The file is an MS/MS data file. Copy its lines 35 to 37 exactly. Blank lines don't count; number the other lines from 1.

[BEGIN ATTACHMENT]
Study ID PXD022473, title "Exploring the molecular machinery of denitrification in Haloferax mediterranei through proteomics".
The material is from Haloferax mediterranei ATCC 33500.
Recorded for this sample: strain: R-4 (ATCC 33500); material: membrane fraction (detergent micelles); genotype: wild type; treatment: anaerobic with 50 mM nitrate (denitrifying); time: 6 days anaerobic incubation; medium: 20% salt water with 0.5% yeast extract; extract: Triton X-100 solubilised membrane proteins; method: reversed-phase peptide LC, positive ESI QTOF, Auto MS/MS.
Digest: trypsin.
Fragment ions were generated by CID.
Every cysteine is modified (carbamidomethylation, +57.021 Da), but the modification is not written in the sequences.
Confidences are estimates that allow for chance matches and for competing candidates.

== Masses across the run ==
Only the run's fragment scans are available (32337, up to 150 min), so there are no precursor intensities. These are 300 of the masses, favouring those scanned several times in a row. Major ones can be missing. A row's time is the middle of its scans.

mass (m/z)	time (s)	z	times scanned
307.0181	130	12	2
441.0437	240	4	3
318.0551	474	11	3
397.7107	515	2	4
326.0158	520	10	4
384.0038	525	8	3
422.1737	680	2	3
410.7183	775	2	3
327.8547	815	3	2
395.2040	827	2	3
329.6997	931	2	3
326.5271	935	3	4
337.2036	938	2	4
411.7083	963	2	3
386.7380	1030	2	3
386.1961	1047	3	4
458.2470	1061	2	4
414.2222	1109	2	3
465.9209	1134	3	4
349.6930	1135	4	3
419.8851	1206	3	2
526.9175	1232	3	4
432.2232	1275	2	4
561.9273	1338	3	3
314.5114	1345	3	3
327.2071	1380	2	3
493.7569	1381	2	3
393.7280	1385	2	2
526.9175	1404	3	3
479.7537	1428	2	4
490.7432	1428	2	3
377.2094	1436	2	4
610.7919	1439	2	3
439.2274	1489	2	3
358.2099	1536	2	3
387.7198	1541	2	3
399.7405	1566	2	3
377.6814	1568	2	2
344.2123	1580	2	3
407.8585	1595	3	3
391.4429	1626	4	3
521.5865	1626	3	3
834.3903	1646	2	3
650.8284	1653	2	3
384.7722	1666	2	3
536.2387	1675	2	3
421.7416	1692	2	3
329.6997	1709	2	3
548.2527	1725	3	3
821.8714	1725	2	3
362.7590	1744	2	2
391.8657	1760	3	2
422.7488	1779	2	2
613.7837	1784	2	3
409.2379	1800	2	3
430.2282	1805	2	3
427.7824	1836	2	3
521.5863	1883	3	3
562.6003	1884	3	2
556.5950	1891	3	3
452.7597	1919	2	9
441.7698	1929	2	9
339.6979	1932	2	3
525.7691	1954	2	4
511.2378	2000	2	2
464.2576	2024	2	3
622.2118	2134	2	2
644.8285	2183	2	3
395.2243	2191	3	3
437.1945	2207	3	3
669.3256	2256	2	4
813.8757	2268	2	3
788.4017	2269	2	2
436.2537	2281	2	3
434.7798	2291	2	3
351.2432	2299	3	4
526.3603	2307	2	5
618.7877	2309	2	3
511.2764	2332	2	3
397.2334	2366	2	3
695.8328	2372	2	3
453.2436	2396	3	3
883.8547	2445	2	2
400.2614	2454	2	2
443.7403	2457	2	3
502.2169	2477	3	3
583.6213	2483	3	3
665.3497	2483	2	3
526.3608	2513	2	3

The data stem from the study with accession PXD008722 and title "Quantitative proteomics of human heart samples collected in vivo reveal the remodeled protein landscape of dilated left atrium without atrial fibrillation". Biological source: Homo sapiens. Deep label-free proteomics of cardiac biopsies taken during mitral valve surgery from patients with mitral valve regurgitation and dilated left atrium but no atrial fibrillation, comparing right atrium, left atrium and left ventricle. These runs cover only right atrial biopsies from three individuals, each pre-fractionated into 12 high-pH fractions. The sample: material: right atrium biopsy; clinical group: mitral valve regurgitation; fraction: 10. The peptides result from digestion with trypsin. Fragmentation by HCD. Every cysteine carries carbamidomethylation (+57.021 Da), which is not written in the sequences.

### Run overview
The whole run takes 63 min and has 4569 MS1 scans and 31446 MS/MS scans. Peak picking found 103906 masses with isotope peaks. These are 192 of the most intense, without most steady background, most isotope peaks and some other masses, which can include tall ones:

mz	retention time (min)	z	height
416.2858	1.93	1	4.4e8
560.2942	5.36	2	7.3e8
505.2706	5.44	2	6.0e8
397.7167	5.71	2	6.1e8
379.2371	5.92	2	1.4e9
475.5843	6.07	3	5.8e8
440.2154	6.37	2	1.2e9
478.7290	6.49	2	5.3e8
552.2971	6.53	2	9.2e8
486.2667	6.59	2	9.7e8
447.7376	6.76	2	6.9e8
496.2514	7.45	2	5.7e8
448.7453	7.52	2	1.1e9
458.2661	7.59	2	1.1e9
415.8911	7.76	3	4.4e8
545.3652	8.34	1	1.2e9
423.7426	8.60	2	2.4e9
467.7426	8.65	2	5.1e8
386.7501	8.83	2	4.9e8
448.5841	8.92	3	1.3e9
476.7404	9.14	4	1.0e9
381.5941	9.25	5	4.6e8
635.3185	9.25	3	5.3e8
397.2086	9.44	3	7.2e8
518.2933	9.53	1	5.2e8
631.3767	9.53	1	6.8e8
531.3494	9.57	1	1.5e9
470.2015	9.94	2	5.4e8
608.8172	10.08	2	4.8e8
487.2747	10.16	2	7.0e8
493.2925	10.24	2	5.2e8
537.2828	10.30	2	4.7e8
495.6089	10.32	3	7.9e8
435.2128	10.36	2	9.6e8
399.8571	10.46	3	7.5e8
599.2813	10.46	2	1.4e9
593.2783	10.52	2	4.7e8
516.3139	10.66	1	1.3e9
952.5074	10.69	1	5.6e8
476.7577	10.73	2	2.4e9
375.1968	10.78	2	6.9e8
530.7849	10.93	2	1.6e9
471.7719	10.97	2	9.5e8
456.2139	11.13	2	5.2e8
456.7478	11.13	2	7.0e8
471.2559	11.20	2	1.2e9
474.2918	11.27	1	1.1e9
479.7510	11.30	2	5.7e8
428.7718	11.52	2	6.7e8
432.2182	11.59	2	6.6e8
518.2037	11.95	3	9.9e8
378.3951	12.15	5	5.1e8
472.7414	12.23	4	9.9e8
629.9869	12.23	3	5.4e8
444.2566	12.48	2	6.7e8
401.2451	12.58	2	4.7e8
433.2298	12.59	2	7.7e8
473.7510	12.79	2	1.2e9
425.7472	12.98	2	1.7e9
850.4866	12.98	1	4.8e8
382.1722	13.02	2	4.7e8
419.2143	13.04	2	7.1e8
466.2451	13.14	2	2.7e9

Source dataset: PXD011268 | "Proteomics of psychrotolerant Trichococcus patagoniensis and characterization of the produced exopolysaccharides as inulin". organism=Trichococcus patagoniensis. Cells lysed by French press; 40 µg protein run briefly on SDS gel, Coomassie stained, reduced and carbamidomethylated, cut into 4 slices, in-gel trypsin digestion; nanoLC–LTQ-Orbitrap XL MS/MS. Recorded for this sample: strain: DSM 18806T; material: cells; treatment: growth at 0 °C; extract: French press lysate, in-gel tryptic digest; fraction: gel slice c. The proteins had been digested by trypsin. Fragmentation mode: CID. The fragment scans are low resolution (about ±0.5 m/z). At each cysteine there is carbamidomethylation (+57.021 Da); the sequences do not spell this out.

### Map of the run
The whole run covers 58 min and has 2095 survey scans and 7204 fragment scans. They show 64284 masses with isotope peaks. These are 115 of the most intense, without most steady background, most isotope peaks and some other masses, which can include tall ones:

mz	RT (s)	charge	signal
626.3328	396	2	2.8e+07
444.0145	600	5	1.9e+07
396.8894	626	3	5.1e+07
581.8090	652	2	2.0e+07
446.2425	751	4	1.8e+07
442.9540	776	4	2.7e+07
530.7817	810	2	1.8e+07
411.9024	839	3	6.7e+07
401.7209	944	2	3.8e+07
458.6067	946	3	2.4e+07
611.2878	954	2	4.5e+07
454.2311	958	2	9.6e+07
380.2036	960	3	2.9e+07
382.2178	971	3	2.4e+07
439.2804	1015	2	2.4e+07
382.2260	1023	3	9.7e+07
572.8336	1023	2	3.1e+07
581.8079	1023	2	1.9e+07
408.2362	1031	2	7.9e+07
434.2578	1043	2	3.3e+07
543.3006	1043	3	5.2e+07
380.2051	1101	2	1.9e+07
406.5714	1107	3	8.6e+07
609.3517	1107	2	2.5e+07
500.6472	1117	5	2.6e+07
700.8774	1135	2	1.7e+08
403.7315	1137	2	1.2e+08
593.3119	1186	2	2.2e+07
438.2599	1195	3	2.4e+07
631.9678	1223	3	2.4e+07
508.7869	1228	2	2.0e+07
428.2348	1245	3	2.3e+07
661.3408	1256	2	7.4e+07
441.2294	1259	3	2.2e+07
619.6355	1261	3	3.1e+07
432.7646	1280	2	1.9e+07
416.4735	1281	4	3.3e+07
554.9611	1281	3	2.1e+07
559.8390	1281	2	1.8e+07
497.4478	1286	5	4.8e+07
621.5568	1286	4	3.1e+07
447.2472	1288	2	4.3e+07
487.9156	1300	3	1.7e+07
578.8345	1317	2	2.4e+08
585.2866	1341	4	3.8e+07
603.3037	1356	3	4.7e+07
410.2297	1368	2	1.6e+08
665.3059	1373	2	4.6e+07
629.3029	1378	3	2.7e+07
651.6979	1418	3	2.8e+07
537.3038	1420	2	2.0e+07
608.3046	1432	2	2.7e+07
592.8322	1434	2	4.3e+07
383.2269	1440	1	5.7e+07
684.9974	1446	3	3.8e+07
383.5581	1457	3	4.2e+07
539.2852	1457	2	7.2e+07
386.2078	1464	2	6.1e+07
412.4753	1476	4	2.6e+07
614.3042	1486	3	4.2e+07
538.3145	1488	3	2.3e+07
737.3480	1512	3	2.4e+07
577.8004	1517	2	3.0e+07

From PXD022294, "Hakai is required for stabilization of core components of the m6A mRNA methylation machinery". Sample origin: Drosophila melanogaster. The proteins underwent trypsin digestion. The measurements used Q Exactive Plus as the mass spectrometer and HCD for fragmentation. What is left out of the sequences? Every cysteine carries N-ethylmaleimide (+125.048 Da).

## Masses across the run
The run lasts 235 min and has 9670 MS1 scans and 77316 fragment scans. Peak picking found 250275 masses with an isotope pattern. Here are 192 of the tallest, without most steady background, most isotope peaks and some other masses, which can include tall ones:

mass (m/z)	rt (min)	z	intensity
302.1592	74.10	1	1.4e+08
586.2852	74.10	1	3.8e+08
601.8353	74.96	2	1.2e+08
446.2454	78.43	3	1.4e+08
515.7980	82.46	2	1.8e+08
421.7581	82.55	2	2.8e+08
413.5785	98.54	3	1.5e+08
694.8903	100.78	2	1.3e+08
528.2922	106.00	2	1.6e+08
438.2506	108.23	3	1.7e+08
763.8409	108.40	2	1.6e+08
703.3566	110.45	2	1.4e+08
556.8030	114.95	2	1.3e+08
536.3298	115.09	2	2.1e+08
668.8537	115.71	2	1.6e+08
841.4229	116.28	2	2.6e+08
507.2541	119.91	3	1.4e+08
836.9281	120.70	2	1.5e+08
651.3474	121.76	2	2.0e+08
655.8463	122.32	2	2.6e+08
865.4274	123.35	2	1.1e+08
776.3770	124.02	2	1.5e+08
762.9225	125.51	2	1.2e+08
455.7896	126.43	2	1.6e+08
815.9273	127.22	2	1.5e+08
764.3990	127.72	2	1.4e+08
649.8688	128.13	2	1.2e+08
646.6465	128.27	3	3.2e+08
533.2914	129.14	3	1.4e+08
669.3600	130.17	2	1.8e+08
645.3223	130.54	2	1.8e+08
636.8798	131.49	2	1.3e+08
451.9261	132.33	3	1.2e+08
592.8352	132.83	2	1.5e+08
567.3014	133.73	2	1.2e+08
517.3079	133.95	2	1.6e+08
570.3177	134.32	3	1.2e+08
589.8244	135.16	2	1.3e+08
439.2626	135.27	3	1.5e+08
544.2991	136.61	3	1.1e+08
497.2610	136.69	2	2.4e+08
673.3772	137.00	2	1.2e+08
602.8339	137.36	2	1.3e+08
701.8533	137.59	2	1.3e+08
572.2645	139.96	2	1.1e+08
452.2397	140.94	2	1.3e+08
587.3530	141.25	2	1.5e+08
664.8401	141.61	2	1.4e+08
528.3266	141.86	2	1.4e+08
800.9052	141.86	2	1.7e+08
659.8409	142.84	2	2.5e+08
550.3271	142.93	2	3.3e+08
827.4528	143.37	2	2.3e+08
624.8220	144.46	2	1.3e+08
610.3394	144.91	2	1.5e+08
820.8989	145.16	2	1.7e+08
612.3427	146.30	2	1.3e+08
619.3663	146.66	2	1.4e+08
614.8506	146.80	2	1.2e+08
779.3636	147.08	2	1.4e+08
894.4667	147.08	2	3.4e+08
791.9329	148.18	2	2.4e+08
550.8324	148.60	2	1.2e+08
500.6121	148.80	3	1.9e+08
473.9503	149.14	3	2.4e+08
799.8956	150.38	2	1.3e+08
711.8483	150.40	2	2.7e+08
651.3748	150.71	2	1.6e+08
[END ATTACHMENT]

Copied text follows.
314.5114	1345	3	3
327.2071	1380	2	3
493.7569	1381	2	3